On Monday David Lammy, with the help of a few Freedom of Information requests, revealed the lack of black people studying and working at Oxford and Cambridge Universities. For example just one British black Caribbean student was admitted to Oxford last year, Merton College, Oxford has not admitted a black student in five years and at Robinson College, Cambridge, a white applicant is four times more likely to be successful than a black applicant.
While this is interesting you may well ask what this has to do with the TVCollective and diversity in the television industry.
A while ago I had a “friendly chat over a cup of coffee” with a prospective employer. We all know the scenario it used to be called “trial by sherry” but in these austerity cash strapped media industry times I think it would be more accurate to rename it “judgement over cappuccinos”. While we traded small talk you could tell the little probing questions that were testing my suitability for the position. The one question that stuck in my memory was “what university did you go to?” After telling him I went to Sussex I found myself justifying why Sussex was a good university. “Helen Boaden (Head of BBC News & Current Affairs) went to Sussex and Julian Bellamy (Head of Channel 4 Programming) went to Sussex”. I felt I was in the university equivalent of a VW Golf advertisement. “It sounds like a Golf… it looks like a Golf… it drives like a Golf”, but the message of the advert is “if the car you are buying isn’t actually a Golf why bother – just buy a Golf”. In my “judgement over cappuccinos” Oxbridge is the Golf everything else just “sounds like Oxbridge”.
A disproportionate number of television’s senior managers to went to Oxbridge, from Mark Thompson to Jay Hunt, as well as producers. I do not have the hard facts like David Lammy, but anecdotally I have lost count how many CVs I have seen with an Oxbridge College on them. It doesn’t take a genius to work out that if black people are not getting into Oxbridge it will have a knock on effect to our progress in an industry which disproportionately favours Oxbridge graduates.
But why does TV seem to have this love affair with these two universities? To understand how Oxford and Cambridge graduates dominate you first have to understand the market for second-hand cars.
In 1970 George Akerlof wrote a seminal economics paper on why brand new cars lose their value the minute you drive them off the forecourt. It is all about the fact that when you buy a second hand car it is very difficult to tell if you are buying a car in good condition or a complete “lemon”. Buyers assume the worse and treat every car like a “lemon” and the price of all second-hand cars drop.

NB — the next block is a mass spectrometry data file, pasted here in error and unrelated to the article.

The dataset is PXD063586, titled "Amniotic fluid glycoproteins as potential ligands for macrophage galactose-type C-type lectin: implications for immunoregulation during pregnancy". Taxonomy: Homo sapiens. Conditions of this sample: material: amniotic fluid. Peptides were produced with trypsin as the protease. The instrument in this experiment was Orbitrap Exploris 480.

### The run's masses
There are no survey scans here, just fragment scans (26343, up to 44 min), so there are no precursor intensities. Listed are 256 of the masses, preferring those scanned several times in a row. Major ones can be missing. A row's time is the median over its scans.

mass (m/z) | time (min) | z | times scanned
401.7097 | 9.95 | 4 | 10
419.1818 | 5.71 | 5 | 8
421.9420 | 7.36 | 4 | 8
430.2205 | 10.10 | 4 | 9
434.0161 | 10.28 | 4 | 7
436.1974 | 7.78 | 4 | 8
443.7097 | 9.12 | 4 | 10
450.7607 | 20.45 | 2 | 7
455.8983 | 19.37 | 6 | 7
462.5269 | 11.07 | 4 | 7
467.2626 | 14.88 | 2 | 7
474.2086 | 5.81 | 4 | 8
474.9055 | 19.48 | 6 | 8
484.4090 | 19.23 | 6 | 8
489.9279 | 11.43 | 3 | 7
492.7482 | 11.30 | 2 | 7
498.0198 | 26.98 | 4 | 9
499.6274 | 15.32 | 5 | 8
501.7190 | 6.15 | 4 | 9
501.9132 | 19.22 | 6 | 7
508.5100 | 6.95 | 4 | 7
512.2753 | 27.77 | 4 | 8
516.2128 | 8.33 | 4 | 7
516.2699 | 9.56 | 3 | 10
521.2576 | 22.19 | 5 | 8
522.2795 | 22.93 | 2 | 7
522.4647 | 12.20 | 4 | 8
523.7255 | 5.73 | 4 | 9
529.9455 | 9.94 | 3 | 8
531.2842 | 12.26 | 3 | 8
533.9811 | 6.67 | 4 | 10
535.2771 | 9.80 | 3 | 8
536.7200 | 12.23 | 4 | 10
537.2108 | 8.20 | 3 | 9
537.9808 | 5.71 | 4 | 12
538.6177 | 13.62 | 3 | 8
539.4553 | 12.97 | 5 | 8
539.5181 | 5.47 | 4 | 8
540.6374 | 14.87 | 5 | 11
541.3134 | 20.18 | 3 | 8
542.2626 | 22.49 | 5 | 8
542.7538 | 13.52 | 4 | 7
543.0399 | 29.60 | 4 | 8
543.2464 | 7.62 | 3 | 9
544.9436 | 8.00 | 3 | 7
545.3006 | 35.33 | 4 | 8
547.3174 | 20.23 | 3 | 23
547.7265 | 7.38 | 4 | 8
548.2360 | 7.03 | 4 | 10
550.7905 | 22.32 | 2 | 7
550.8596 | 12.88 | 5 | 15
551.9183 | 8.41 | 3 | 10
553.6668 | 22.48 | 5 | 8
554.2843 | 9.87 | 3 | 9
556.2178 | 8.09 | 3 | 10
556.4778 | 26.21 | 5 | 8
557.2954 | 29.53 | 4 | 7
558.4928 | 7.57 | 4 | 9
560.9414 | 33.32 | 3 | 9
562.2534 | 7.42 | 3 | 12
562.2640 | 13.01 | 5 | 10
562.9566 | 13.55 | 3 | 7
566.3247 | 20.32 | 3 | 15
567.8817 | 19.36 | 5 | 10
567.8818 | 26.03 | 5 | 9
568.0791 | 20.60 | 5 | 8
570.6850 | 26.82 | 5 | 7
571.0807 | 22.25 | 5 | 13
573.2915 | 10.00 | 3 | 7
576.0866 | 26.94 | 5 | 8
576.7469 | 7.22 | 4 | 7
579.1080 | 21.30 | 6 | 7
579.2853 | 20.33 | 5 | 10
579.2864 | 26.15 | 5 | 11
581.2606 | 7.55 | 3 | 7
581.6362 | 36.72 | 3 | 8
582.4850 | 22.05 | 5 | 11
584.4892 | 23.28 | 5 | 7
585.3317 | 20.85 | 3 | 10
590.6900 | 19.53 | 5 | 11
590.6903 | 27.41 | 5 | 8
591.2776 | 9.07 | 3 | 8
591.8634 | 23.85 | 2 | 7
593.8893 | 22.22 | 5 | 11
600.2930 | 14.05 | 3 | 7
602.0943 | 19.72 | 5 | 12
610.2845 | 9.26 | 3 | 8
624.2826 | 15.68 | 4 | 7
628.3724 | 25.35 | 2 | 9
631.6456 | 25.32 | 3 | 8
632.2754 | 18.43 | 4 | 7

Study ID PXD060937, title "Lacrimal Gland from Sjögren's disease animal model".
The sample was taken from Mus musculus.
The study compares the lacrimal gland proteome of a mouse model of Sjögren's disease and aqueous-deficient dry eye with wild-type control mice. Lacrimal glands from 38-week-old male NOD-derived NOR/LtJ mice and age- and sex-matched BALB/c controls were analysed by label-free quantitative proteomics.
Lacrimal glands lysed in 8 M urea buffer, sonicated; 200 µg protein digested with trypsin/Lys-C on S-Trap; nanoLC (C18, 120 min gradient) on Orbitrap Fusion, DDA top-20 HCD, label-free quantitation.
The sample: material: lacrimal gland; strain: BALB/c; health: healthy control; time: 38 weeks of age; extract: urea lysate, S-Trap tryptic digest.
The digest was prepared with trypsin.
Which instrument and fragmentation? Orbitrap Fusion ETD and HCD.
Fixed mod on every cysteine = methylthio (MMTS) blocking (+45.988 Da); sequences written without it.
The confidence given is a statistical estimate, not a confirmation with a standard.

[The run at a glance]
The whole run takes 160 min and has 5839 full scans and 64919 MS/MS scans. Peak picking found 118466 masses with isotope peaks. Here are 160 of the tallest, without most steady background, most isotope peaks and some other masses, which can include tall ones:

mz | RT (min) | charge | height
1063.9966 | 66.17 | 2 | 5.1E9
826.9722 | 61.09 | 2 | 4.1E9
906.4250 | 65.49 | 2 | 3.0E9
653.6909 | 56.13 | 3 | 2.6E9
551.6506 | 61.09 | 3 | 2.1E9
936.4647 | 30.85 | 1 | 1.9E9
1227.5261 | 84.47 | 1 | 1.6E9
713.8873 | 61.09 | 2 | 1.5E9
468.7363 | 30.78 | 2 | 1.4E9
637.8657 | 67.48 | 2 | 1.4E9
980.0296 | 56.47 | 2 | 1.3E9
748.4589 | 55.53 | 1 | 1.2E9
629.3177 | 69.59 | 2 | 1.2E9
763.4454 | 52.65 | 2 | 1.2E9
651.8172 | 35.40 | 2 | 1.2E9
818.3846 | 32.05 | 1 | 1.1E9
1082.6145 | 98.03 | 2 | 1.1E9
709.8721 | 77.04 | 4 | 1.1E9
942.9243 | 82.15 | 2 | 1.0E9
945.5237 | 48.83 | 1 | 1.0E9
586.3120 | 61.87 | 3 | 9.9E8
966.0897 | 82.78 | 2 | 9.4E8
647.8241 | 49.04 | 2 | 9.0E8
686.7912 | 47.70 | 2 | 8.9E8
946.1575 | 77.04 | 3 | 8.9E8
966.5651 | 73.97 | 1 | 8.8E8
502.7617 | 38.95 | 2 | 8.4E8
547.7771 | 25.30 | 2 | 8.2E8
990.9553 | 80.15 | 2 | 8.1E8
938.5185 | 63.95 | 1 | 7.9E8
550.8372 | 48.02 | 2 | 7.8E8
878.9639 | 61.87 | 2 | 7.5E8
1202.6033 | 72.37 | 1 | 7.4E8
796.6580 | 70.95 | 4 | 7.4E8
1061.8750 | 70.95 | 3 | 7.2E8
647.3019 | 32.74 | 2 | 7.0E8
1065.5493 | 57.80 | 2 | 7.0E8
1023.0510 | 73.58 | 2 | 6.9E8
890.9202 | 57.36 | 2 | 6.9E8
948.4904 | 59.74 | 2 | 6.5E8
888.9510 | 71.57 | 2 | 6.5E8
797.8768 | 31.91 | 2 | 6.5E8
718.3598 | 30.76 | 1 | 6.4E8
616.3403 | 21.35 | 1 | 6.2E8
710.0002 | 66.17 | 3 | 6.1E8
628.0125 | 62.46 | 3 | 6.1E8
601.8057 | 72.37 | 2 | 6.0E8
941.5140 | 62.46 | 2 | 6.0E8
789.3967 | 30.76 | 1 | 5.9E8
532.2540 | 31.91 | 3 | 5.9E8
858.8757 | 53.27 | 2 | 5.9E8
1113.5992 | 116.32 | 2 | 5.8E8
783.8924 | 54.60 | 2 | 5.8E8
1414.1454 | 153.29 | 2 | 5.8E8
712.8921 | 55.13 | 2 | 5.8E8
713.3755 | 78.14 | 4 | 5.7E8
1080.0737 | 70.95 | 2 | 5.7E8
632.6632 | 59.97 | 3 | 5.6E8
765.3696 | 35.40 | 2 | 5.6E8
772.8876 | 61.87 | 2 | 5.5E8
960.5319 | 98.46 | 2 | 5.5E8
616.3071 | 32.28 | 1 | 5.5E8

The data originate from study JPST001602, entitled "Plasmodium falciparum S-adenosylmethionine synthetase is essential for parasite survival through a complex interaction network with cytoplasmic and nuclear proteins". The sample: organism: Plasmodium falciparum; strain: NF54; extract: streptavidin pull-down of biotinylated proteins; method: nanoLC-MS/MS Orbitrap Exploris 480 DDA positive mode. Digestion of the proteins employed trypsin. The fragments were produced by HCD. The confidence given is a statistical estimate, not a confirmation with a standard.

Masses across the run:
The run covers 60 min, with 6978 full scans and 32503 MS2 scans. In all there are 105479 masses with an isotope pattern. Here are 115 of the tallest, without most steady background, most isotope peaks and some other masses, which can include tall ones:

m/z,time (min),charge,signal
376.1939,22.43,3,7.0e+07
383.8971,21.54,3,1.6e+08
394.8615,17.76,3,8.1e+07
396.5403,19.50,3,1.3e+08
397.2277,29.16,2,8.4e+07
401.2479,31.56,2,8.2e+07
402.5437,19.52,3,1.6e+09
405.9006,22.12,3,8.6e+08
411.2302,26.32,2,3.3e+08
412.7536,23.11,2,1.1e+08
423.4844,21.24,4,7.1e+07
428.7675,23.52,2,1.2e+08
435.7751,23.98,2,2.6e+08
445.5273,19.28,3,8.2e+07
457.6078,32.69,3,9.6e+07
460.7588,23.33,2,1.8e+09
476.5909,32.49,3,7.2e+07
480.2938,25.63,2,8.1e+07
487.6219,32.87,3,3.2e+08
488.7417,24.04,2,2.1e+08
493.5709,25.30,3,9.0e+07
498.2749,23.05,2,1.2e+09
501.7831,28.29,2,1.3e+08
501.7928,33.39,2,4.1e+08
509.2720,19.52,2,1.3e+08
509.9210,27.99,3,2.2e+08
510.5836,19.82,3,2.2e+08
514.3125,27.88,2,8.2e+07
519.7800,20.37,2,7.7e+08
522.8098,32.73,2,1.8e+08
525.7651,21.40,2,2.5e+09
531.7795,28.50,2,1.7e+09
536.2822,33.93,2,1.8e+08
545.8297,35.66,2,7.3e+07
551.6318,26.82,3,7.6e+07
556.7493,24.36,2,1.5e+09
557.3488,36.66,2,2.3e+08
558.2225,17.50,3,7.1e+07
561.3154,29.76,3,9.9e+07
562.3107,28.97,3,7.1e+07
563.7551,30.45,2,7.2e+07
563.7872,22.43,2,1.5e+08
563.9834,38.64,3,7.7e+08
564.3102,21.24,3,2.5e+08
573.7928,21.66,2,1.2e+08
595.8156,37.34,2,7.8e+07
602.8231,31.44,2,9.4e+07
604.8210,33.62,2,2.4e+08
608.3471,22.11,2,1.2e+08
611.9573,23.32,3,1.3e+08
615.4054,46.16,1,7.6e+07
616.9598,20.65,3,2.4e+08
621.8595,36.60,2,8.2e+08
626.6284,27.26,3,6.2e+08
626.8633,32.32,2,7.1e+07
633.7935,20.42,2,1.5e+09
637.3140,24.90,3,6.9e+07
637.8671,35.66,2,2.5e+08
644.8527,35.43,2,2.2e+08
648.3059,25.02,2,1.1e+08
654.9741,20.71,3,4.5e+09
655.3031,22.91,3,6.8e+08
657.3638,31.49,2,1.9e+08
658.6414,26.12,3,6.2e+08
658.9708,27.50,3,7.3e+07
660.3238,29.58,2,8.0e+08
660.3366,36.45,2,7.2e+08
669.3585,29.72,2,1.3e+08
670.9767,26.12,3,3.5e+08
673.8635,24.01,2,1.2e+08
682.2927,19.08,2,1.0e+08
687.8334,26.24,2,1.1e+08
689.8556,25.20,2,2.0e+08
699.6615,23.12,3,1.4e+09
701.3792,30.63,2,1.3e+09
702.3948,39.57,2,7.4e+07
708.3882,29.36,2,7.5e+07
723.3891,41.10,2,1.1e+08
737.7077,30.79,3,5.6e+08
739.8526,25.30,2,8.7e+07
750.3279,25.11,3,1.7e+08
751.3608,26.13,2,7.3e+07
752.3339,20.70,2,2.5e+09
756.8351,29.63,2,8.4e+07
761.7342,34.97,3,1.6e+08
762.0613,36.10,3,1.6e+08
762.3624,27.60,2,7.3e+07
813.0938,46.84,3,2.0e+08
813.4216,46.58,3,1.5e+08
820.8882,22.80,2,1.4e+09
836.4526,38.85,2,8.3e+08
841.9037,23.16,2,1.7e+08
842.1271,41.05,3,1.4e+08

While Akerlof went on to win the Noble Prize for Economics we all know that some cars hold their value better than others. Often when you are buying a second-hand car you are not trying to buy the best car you are just trying to avoid buying a “lemon”. To go back to the Golf advert, Golfs are famous for keeping their price because their reputation is the vast majority of second hand Golfs are not “lemons”.
It is very difficult in a 40 minute interview for employers to tell if they are employing the best person for the job or a “lemon”. Like buying a second car often an employer is not trying to employ the best person for the job they are just trying to avoid employing a dud. In my experience Oxbridge graduates have the reputation of second-hand Golfs. They might not be the best people for the job but in employing the Oxbridge graduate you are stacking the odds in your favour that you are not getting a complete dud.
By taking this approach TV bosses keep on employing more and more white Oxbridge graduates. The irony is that while this risk averse strategy might help them avoid employing the duds it also means invariably they do not employ the best. There comes a point when just avoiding the lemons is just not good enough TV bosses should have loftier ambitions. Increasing diversity and looking beyond Oxbridge is not about companies being charitable or lowering their standards it is actually the reverse. Increasing the diversity of the work force is about daring to be excellent and reaching for the best.
In reality people are not second hand-cars and universities are not automobile factories. You won’t find a Ferrari coming off the Skoda assembly line but you will find an amazingly talented producer coming out of the University of ‘wherever’. And some of the best people never went to university. While David Lammy’s work in exposing the lack of black people at Oxbridge is excellent I don’t want to wait until those two universities change their entrance procedures for things to start changing in the media industry. TV bosses need to work harder now to identify the best researchers, assistant producers, producers and senior executives regardless of their colour or which university they went to.
(First published on TheTVCollective.org on 10/12/2010)